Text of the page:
CAMBRIDGE, Mass. -- A chant of “We want Brockton!” echoed against the walls of the War Memorial Gymnasium, at the beginning of the fourth quarter of the Falcons’ Friday night game against their rival Somerville.
The boisterous, standing-room-only crowd was witnessing what the Cambridge boys' basketball team has done so often this season: take such a large lead into the final quarter that the game already felt it was over. It came into the game beating opponents by an average of 27 points. It took a 30 point lead into the final quarter, which allowed the fans to already look ahead to Cambridge’s next challenge, a pivotal Feb. 21 showdown with the No. 17 Brockton Boxers.
“It was a great crowd; it was a live crowd,” said Cambridge forward Deondre Starling (18 points, 7 rebounds). “Sometimes we couldn’t hear what Coach (Lance Dottin) was saying so we had to go out there and play with each other and know what we see on the floor.”
“We had to get the play from the point guard and see what his view was because he commands the floor,” he added. “We went by what his call was because we couldn’t hear what the call was coming from the bench.”
The impressive part of their 70-39 victory was that it did not come against a conference basement dweller, but against Somerville, the team that was a game behind them in the Greater Boston League coming into Friday.
With the win, Cambridge (16-0) clinched the GBL championship and came one game closer to ending the regular season with an undefeated record.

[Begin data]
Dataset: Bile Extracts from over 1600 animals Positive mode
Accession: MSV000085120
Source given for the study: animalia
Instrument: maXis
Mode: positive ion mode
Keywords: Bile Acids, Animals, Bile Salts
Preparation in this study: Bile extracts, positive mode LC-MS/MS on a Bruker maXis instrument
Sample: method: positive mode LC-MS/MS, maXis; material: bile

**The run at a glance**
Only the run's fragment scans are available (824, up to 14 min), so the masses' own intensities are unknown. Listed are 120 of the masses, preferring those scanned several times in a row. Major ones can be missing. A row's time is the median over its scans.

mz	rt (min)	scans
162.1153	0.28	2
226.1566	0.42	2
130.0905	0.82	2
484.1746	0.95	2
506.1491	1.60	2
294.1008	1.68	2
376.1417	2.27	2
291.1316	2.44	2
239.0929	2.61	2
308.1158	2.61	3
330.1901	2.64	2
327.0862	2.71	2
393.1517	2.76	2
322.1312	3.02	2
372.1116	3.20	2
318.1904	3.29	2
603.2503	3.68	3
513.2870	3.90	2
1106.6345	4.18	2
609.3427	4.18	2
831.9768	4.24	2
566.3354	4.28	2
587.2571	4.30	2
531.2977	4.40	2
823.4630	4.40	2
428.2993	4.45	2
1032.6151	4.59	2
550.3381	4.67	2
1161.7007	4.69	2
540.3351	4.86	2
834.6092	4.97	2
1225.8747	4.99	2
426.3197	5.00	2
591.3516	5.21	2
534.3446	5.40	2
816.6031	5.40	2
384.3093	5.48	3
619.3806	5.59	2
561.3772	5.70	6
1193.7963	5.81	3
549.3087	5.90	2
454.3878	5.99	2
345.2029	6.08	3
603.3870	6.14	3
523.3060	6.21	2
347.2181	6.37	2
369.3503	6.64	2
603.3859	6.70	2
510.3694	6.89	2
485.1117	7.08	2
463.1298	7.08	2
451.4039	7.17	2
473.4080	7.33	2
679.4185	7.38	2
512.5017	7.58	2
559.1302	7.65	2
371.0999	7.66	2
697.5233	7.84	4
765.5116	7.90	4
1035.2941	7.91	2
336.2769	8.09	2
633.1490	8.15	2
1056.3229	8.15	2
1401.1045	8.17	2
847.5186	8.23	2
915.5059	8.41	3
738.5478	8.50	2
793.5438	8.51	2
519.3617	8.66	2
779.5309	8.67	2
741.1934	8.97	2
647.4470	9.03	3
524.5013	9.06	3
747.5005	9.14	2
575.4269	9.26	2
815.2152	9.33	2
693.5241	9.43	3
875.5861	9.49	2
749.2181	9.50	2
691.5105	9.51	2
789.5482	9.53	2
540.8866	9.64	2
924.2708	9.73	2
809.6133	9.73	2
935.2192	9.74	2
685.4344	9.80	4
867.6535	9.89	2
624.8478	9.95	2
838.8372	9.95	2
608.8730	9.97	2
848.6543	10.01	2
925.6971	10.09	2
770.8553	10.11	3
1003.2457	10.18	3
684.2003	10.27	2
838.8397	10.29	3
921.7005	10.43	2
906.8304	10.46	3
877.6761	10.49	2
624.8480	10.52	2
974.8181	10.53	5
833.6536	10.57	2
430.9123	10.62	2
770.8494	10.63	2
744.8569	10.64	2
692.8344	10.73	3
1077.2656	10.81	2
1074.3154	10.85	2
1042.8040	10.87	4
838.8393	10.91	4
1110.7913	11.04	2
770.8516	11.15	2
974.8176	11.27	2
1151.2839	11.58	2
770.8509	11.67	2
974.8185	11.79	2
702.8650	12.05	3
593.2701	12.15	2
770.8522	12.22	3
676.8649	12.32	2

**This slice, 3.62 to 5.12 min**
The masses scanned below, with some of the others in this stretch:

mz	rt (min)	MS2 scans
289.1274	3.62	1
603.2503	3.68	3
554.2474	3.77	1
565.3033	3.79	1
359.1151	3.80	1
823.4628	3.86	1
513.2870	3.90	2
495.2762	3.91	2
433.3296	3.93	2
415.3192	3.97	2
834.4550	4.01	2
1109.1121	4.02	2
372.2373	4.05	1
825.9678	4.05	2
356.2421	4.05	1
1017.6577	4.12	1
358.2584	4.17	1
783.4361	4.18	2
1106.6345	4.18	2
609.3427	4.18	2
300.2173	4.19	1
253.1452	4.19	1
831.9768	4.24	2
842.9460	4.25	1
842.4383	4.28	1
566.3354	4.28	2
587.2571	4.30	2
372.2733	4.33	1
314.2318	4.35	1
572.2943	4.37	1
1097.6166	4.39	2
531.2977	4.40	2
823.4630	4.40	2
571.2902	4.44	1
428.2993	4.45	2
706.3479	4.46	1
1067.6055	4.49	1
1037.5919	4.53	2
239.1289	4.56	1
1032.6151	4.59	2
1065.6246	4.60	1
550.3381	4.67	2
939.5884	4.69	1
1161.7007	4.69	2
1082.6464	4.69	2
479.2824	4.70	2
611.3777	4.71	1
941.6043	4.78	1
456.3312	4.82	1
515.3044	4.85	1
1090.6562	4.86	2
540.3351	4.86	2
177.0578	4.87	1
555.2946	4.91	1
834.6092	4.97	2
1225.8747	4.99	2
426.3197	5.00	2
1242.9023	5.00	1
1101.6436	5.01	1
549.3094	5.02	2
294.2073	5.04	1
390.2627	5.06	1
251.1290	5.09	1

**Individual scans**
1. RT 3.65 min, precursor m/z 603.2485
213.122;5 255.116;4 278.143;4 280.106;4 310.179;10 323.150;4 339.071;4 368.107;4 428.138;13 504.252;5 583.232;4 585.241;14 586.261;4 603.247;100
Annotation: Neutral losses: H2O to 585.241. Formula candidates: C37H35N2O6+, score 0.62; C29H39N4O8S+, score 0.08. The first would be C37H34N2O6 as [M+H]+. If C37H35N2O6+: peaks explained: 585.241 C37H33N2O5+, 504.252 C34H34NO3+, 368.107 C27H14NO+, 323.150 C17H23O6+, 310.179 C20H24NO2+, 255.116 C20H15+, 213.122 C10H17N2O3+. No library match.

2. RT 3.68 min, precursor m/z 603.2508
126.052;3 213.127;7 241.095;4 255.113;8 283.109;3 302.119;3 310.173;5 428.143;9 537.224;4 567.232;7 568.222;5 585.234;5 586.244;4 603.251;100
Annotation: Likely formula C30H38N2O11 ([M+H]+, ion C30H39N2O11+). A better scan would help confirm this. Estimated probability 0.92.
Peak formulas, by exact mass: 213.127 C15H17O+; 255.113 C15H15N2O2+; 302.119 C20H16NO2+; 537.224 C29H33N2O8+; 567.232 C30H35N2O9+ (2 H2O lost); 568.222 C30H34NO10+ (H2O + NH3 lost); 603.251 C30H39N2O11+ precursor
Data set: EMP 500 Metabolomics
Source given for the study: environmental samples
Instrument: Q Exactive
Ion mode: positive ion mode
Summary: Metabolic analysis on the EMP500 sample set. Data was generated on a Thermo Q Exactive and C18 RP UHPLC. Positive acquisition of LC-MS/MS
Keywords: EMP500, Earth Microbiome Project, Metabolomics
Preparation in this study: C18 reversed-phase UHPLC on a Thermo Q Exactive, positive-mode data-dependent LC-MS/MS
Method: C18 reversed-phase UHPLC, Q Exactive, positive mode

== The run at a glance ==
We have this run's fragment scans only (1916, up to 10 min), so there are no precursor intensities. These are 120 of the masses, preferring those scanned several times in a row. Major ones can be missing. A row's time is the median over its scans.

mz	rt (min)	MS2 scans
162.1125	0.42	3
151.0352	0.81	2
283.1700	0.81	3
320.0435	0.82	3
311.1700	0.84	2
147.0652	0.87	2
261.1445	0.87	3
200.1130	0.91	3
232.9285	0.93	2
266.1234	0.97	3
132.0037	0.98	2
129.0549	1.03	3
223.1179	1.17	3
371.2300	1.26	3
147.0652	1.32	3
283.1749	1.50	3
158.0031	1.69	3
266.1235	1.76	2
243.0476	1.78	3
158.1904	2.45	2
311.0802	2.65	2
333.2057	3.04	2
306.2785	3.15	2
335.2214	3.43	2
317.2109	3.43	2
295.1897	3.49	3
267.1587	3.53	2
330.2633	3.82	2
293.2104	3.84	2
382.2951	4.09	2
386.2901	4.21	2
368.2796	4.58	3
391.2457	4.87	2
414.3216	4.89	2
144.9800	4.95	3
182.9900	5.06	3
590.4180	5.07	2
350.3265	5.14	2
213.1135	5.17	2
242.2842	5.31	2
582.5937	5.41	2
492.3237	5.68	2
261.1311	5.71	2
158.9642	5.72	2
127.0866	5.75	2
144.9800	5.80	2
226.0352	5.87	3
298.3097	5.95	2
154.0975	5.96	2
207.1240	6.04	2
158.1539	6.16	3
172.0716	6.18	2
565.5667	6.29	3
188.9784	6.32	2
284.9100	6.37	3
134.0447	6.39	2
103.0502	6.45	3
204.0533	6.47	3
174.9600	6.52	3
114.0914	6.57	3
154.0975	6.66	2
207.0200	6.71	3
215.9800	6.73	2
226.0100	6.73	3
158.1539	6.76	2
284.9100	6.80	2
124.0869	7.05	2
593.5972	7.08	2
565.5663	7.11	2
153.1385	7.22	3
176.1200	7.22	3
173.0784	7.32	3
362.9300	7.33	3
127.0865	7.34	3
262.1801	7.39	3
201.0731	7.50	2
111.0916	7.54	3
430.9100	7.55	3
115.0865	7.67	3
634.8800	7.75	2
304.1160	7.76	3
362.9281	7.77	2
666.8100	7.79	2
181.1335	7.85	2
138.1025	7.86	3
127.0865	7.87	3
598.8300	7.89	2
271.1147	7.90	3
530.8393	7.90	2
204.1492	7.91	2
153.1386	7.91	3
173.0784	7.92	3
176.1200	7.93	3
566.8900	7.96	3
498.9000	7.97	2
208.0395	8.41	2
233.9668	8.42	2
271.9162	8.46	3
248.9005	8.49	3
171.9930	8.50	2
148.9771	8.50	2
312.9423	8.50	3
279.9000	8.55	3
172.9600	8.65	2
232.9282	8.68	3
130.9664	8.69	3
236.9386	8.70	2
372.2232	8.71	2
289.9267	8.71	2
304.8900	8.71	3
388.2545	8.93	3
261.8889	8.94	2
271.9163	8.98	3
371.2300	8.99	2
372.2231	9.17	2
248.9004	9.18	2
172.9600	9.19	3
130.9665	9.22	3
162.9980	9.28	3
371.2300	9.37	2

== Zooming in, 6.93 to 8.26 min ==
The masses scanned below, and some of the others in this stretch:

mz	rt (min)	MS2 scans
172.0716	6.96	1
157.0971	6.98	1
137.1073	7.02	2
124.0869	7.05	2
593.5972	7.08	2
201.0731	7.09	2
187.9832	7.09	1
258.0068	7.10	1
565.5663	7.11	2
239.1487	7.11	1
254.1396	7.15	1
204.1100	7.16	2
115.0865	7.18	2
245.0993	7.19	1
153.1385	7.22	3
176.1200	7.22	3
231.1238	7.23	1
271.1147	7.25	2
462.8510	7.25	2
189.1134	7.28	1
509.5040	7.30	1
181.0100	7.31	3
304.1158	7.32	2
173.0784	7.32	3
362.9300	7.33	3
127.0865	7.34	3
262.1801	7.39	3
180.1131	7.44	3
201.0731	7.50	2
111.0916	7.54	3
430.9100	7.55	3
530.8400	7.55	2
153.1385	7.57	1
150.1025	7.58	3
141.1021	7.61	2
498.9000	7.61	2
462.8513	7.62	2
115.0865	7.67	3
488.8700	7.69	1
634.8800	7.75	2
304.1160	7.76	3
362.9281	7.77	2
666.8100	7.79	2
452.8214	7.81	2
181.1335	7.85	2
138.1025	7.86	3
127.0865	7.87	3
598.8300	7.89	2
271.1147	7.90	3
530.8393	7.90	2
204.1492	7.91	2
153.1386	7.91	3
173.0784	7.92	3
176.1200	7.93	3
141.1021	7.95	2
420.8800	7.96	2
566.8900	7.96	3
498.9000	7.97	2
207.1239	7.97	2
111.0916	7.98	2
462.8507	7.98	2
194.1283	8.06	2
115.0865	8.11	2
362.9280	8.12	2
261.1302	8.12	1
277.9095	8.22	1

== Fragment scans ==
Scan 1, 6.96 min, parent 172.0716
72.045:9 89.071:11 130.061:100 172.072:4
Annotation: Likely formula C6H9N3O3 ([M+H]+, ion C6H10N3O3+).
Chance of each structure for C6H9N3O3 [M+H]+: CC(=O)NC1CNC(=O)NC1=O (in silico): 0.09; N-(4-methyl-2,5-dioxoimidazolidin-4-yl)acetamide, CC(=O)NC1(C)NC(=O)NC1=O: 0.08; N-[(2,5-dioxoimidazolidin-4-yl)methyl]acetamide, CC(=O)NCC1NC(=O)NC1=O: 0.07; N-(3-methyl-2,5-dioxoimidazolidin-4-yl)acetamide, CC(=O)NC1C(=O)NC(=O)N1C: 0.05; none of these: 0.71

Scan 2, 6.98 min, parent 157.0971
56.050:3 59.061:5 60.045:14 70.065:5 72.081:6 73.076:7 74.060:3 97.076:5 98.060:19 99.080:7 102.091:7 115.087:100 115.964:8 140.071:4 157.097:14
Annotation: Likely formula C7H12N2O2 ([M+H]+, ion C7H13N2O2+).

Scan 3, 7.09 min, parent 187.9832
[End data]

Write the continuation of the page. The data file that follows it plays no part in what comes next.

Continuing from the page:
“We were able to beat a good basketball club, a team that came in at 13-2,” Dottin said. “It’s a league rival so it’s important to us. Tonight, unfortunately it was our night. The guys came out ready to play, and obviously the outcome was what we wanted.”
Somerville (13-3) had a difficult time dealing with the inside presence of 6-foot-9 center Jacquil Taylor, who finished with 16 points and 8 rebounds. While those aren’t eye-popping numbers, his presence in the paint and shot-altering ability lead to many rebound opportunities for he and his teammates, which they turned into transition baskets in the offensive end.
“We definitely want to get out and run,” Dottin said. “Off the glass we want to be able to get out and run and we were able to do that tonight. That’s good for us because there’s been a couple games where we’ve been stagnant and we haven’t been able to do it, so tonight was really good for us.”
Starling was a beneficiary of those transition baskets early, but as the game went along, he was using his quick hands and nose for the ball to create turnovers himself and contribute offense of his own. That included two thunderous dunks that boosted the already loud Cambridge crowd.
“I’m a defensive player, I just try to play everyone,” said Starling. “I just match up to the ball and go hard.”
Taylor and Starling accounted for 20 of Cambridge’s 30 points at halftime.
“They give us good offensive performances basically every night,” Dottin said. “Both of them are great offensive players, but they’re even better defensive players. With our height we’re also able to take advantage on the glass, and tonight we were able to do that.”
After falling behind 17-5 after the first quarter, Somerville abandoned the idea of attacking the basket and settled for long-range jump shots that could not seem to find the bottom of the basket. Because of its noticeable height advantage, Cambridge was able to corral most of those rebounds and extend their lead even further with transition baskets.
From the middle of the first quarter to the middle of the second quarter, spanning a total of 7 game minutes, Somerville did not score a basket. They were able to rally back a bit, and cut the lead to 9 with about a minute and a half to go in the half.
In the second half, Somerville had a difficult time hitting shots, and saw the Cambridge lead balloon to as much as 30 in the third quarter. However, regardless of the score, Skerby Odivin (eight points, five rebounds), Kevin Silva (eight, five), and Johnson Thomas (seven rebounds) were still hustling and diving for balls as though the score was much closer than it was.